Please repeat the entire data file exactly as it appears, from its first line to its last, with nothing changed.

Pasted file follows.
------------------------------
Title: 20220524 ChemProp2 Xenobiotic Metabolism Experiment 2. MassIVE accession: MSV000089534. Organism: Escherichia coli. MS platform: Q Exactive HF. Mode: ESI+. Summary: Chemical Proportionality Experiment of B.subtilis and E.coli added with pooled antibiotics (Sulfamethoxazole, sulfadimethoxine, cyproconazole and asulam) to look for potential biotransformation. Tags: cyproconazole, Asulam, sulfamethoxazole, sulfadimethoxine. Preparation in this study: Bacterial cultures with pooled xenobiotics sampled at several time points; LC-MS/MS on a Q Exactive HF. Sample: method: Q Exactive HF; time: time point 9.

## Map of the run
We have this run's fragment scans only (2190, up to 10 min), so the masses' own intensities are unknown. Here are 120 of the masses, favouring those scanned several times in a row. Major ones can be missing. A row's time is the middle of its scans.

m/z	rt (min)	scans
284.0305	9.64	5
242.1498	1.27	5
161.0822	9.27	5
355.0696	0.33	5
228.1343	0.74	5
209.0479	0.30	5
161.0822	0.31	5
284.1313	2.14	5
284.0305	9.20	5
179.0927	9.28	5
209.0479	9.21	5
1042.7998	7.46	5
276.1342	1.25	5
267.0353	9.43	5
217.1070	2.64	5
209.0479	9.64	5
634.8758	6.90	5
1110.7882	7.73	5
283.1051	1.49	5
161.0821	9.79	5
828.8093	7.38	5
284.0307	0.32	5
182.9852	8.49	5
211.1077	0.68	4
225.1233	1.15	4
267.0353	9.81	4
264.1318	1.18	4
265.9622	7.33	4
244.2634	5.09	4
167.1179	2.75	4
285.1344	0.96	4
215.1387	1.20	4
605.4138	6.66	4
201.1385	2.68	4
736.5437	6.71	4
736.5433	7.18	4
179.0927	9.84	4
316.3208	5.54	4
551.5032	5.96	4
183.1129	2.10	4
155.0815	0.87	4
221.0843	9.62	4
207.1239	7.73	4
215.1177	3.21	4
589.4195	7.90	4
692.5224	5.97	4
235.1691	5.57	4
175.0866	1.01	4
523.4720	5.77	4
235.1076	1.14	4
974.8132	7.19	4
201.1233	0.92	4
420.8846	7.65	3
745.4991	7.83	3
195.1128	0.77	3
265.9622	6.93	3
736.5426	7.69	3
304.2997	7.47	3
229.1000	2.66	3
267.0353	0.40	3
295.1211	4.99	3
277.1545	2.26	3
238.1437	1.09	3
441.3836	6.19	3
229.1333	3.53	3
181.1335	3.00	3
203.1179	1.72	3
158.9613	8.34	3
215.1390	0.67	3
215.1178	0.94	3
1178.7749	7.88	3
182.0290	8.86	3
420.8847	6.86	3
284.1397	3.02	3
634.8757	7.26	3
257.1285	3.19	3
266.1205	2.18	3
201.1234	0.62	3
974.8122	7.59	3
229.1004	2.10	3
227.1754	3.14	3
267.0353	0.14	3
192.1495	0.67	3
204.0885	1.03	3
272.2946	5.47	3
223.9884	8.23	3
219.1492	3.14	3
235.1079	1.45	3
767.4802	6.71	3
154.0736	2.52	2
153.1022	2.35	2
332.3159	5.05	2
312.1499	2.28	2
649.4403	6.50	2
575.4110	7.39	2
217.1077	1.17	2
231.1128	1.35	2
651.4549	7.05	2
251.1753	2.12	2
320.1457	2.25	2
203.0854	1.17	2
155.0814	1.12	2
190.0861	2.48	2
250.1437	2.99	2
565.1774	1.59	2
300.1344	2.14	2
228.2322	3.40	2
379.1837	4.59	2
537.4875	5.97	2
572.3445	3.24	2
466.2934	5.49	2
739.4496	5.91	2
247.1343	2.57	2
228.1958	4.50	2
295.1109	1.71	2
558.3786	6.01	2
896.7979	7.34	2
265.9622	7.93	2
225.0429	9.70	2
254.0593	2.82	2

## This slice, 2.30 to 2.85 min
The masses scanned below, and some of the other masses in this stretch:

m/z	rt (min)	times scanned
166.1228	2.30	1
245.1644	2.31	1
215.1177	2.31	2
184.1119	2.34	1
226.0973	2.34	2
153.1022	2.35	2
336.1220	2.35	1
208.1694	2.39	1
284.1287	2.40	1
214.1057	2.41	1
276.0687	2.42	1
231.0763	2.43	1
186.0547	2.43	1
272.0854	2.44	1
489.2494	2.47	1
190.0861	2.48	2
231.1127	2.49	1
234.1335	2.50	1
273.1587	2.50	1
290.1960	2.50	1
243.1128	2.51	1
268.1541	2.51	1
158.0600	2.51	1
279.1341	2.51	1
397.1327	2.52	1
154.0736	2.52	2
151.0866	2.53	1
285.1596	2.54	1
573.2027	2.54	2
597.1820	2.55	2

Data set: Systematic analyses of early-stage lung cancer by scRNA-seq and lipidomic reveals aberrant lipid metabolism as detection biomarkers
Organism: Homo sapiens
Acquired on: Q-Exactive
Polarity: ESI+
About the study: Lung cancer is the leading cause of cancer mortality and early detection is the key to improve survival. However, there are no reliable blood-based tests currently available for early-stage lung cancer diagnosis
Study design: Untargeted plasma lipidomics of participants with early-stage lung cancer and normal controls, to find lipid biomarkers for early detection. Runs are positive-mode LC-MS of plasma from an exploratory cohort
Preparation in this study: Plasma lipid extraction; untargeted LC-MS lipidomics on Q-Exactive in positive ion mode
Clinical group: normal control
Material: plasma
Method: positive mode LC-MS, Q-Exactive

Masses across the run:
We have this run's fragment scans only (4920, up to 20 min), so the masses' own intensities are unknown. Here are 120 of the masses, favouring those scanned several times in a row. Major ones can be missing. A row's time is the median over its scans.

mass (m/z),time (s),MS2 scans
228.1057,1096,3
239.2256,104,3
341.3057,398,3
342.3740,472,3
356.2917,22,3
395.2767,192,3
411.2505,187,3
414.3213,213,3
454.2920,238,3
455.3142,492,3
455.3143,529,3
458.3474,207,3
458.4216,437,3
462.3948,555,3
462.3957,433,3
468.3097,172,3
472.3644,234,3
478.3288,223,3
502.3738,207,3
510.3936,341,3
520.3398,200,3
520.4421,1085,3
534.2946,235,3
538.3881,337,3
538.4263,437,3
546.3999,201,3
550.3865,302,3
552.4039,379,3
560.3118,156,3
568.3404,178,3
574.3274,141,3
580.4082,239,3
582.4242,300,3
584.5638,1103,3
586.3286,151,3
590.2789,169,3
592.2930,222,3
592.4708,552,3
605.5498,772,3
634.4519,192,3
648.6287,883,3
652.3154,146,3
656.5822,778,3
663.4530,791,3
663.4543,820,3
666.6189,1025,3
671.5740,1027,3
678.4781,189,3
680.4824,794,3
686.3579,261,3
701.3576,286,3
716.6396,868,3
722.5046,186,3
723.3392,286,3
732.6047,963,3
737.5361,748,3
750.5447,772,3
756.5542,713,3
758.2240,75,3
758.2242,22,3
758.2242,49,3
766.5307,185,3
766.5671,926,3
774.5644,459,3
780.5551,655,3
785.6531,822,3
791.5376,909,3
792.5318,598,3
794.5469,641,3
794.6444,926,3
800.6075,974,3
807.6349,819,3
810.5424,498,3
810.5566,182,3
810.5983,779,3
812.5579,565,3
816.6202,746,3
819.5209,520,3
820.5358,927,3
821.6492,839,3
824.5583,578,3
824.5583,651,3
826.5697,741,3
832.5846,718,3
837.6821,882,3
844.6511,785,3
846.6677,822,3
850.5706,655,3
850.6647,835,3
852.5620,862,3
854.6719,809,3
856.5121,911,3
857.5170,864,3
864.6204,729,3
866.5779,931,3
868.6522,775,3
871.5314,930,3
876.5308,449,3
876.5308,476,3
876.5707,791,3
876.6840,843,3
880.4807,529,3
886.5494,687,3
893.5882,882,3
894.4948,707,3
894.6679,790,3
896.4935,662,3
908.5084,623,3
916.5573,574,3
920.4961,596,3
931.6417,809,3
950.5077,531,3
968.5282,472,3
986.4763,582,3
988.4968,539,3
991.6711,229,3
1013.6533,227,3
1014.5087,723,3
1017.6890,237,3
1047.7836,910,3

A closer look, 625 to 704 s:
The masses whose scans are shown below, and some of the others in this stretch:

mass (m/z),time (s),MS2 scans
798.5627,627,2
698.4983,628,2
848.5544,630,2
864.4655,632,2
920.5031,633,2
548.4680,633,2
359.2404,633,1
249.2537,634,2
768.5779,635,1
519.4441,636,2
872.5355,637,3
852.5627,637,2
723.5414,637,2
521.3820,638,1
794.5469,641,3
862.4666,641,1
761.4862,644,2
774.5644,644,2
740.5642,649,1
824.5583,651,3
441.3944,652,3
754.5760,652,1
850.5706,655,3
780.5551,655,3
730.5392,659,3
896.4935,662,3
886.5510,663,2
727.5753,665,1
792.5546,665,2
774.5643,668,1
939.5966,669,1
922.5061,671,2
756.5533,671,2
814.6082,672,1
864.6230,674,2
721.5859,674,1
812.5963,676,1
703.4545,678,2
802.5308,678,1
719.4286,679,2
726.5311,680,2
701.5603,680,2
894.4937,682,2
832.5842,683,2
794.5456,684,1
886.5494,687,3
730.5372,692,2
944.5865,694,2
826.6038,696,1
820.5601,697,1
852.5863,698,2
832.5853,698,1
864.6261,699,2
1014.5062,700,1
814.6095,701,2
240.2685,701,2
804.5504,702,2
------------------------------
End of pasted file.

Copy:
Title: 20220524 ChemProp2 Xenobiotic Metabolism Experiment 2. MassIVE accession: MSV000089534. Organism: Escherichia coli. MS platform: Q Exactive HF. Mode: ESI+. Summary: Chemical Proportionality Experiment of B.subtilis and E.coli added with pooled antibiotics (Sulfamethoxazole, sulfadimethoxine, cyproconazole and asulam) to look for potential biotransformation. Tags: cyproconazole, Asulam, sulfamethoxazole, sulfadimethoxine. Preparation in this study: Bacterial cultures with pooled xenobiotics sampled at several time points; LC-MS/MS on a Q Exactive HF. Sample: method: Q Exactive HF; time: time point 9.

## Map of the run
We have this run's fragment scans only (2190, up to 10 min), so the masses' own intensities are unknown. Here are 120 of the masses, favouring those scanned several times in a row. Major ones can be missing. A row's time is the middle of its scans.

m/z	rt (min)	scans
284.0305	9.64	5
242.1498	1.27	5
161.0822	9.27	5
355.0696	0.33	5
228.1343	0.74	5
209.0479	0.30	5
161.0822	0.31	5
284.1313	2.14	5
284.0305	9.20	5
179.0927	9.28	5
209.0479	9.21	5
1042.7998	7.46	5
276.1342	1.25	5
267.0353	9.43	5
217.1070	2.64	5
209.0479	9.64	5
634.8758	6.90	5
1110.7882	7.73	5
283.1051	1.49	5
161.0821	9.79	5
828.8093	7.38	5
284.0307	0.32	5
182.9852	8.49	5
211.1077	0.68	4
225.1233	1.15	4
267.0353	9.81	4
264.1318	1.18	4
265.9622	7.33	4
244.2634	5.09	4
167.1179	2.75	4
285.1344	0.96	4
215.1387	1.20	4
605.4138	6.66	4
201.1385	2.68	4
736.5437	6.71	4
736.5433	7.18	4
179.0927	9.84	4
316.3208	5.54	4
551.5032	5.96	4
183.1129	2.10	4
155.0815	0.87	4
221.0843	9.62	4
207.1239	7.73	4
215.1177	3.21	4
589.4195	7.90	4
692.5224	5.97	4
235.1691	5.57	4
175.0866	1.01	4
523.4720	5.77	4
235.1076	1.14	4
974.8132	7.19	4
201.1233	0.92	4
420.8846	7.65	3
745.4991	7.83	3
195.1128	0.77	3
265.9622	6.93	3
736.5426	7.69	3
304.2997	7.47	3
229.1000	2.66	3
267.0353	0.40	3
295.1211	4.99	3
277.1545	2.26	3
238.1437	1.09	3
441.3836	6.19	3
229.1333	3.53	3
181.1335	3.00	3
203.1179	1.72	3
158.9613	8.34	3
215.1390	0.67	3
215.1178	0.94	3
1178.7749	7.88	3
182.0290	8.86	3
420.8847	6.86	3
284.1397	3.02	3
634.8757	7.26	3
257.1285	3.19	3
266.1205	2.18	3
201.1234	0.62	3
974.8122	7.59	3
229.1004	2.10	3
227.1754	3.14	3
267.0353	0.14	3
192.1495	0.67	3
204.0885	1.03	3
272.2946	5.47	3
223.9884	8.23	3
219.1492	3.14	3
235.1079	1.45	3
767.4802	6.71	3
154.0736	2.52	2
153.1022	2.35	2
332.3159	5.05	2
312.1499	2.28	2
649.4403	6.50	2
575.4110	7.39	2
217.1077	1.17	2
231.1128	1.35	2
651.4549	7.05	2
251.1753	2.12	2
320.1457	2.25	2
203.0854	1.17	2
155.0814	1.12	2
190.0861	2.48	2
250.1437	2.99	2
565.1774	1.59	2
300.1344	2.14	2
228.2322	3.40	2
379.1837	4.59	2
537.4875	5.97	2
572.3445	3.24	2
466.2934	5.49	2
739.4496	5.91	2
247.1343	2.57	2
228.1958	4.50	2
295.1109	1.71	2
558.3786	6.01	2
896.7979	7.34	2
265.9622	7.93	2
225.0429	9.70	2
254.0593	2.82	2

## This slice, 2.30 to 2.85 min
The masses scanned below, and some of the other masses in this stretch:

m/z	rt (min)	times scanned
166.1228	2.30	1
245.1644	2.31	1
215.1177	2.31	2
184.1119	2.34	1
226.0973	2.34	2
153.1022	2.35	2
336.1220	2.35	1
208.1694	2.39	1
284.1287	2.40	1
214.1057	2.41	1
276.0687	2.42	1
231.0763	2.43	1
186.0547	2.43	1
272.0854	2.44	1
489.2494	2.47	1
190.0861	2.48	2
231.1127	2.49	1
234.1335	2.50	1
273.1587	2.50	1
290.1960	2.50	1
243.1128	2.51	1
268.1541	2.51	1
158.0600	2.51	1
279.1341	2.51	1
397.1327	2.52	1
154.0736	2.52	2
151.0866	2.53	1
285.1596	2.54	1
573.2027	2.54	2
597.1820	2.55	2

Data set: Systematic analyses of early-stage lung cancer by scRNA-seq and lipidomic reveals aberrant lipid metabolism as detection biomarkers
Organism: Homo sapiens
Acquired on: Q-Exactive
Polarity: ESI+
About the study: Lung cancer is the leading cause of cancer mortality and early detection is the key to improve survival. However, there are no reliable blood-based tests currently available for early-stage lung cancer diagnosis
Study design: Untargeted plasma lipidomics of participants with early-stage lung cancer and normal controls, to find lipid biomarkers for early detection. Runs are positive-mode LC-MS of plasma from an exploratory cohort
Preparation in this study: Plasma lipid extraction; untargeted LC-MS lipidomics on Q-Exactive in positive ion mode
Clinical group: normal control
Material: plasma
Method: positive mode LC-MS, Q-Exactive

Masses across the run:
We have this run's fragment scans only (4920, up to 20 min), so the masses' own intensities are unknown. Here are 120 of the masses, favouring those scanned several times in a row. Major ones can be missing. A row's time is the median over its scans.

mass (m/z),time (s),MS2 scans
228.1057,1096,3
239.2256,104,3
341.3057,398,3
342.3740,472,3
356.2917,22,3
395.2767,192,3
411.2505,187,3
414.3213,213,3
454.2920,238,3
455.3142,492,3
455.3143,529,3
458.3474,207,3
458.4216,437,3
462.3948,555,3
462.3957,433,3
468.3097,172,3
472.3644,234,3
478.3288,223,3
502.3738,207,3
510.3936,341,3
520.3398,200,3
520.4421,1085,3
534.2946,235,3
538.3881,337,3
538.4263,437,3
546.3999,201,3
550.3865,302,3
552.4039,379,3
560.3118,156,3
568.3404,178,3
574.3274,141,3
580.4082,239,3
582.4242,300,3
584.5638,1103,3
586.3286,151,3
590.2789,169,3
592.2930,222,3
592.4708,552,3
605.5498,772,3
634.4519,192,3
648.6287,883,3
652.3154,146,3
656.5822,778,3
663.4530,791,3
663.4543,820,3
666.6189,1025,3
671.5740,1027,3
678.4781,189,3
680.4824,794,3
686.3579,261,3
701.3576,286,3
716.6396,868,3
722.5046,186,3
723.3392,286,3
732.6047,963,3
737.5361,748,3
750.5447,772,3
756.5542,713,3
758.2240,75,3
758.2242,22,3
758.2242,49,3
766.5307,185,3
766.5671,926,3
774.5644,459,3
780.5551,655,3
785.6531,822,3
791.5376,909,3
792.5318,598,3
794.5469,641,3
794.6444,926,3
800.6075,974,3
807.6349,819,3
810.5424,498,3
810.5566,182,3
810.5983,779,3
812.5579,565,3
816.6202,746,3
819.5209,520,3
820.5358,927,3
821.6492,839,3
824.5583,578,3
824.5583,651,3
826.5697,741,3
832.5846,718,3
837.6821,882,3
844.6511,785,3
846.6677,822,3
850.5706,655,3
850.6647,835,3
852.5620,862,3
854.6719,809,3
856.5121,911,3
857.5170,864,3
864.6204,729,3
866.5779,931,3
868.6522,775,3
871.5314,930,3
876.5308,449,3
876.5308,476,3
876.5707,791,3
876.6840,843,3
880.4807,529,3
886.5494,687,3
893.5882,882,3
894.4948,707,3
894.6679,790,3
896.4935,662,3
908.5084,623,3
916.5573,574,3
920.4961,596,3
931.6417,809,3
950.5077,531,3
968.5282,472,3
986.4763,582,3
988.4968,539,3
991.6711,229,3
1013.6533,227,3
1014.5087,723,3
1017.6890,237,3
1047.7836,910,3

A closer look, 625 to 704 s:
The masses whose scans are shown below, and some of the others in this stretch:

mass (m/z),time (s),MS2 scans
798.5627,627,2
698.4983,628,2
848.5544,630,2
864.4655,632,2
920.5031,633,2
548.4680,633,2
359.2404,633,1
249.2537,634,2
768.5779,635,1
519.4441,636,2
872.5355,637,3
852.5627,637,2
723.5414,637,2
521.3820,638,1
794.5469,641,3
862.4666,641,1
761.4862,644,2
774.5644,644,2
740.5642,649,1
824.5583,651,3
441.3944,652,3
754.5760,652,1
850.5706,655,3
780.5551,655,3
730.5392,659,3
896.4935,662,3
886.5510,663,2
727.5753,665,1
792.5546,665,2
774.5643,668,1
939.5966,669,1
922.5061,671,2
756.5533,671,2
814.6082,672,1
864.6230,674,2
721.5859,674,1
812.5963,676,1
703.4545,678,2
802.5308,678,1
719.4286,679,2
726.5311,680,2
701.5603,680,2
894.4937,682,2
832.5842,683,2
794.5456,684,1
886.5494,687,3
730.5372,692,2
944.5865,694,2
826.6038,696,1
820.5601,697,1
852.5863,698,2
832.5853,698,1
864.6261,699,2
1014.5062,700,1
814.6095,701,2
240.2685,701,2
804.5504,702,2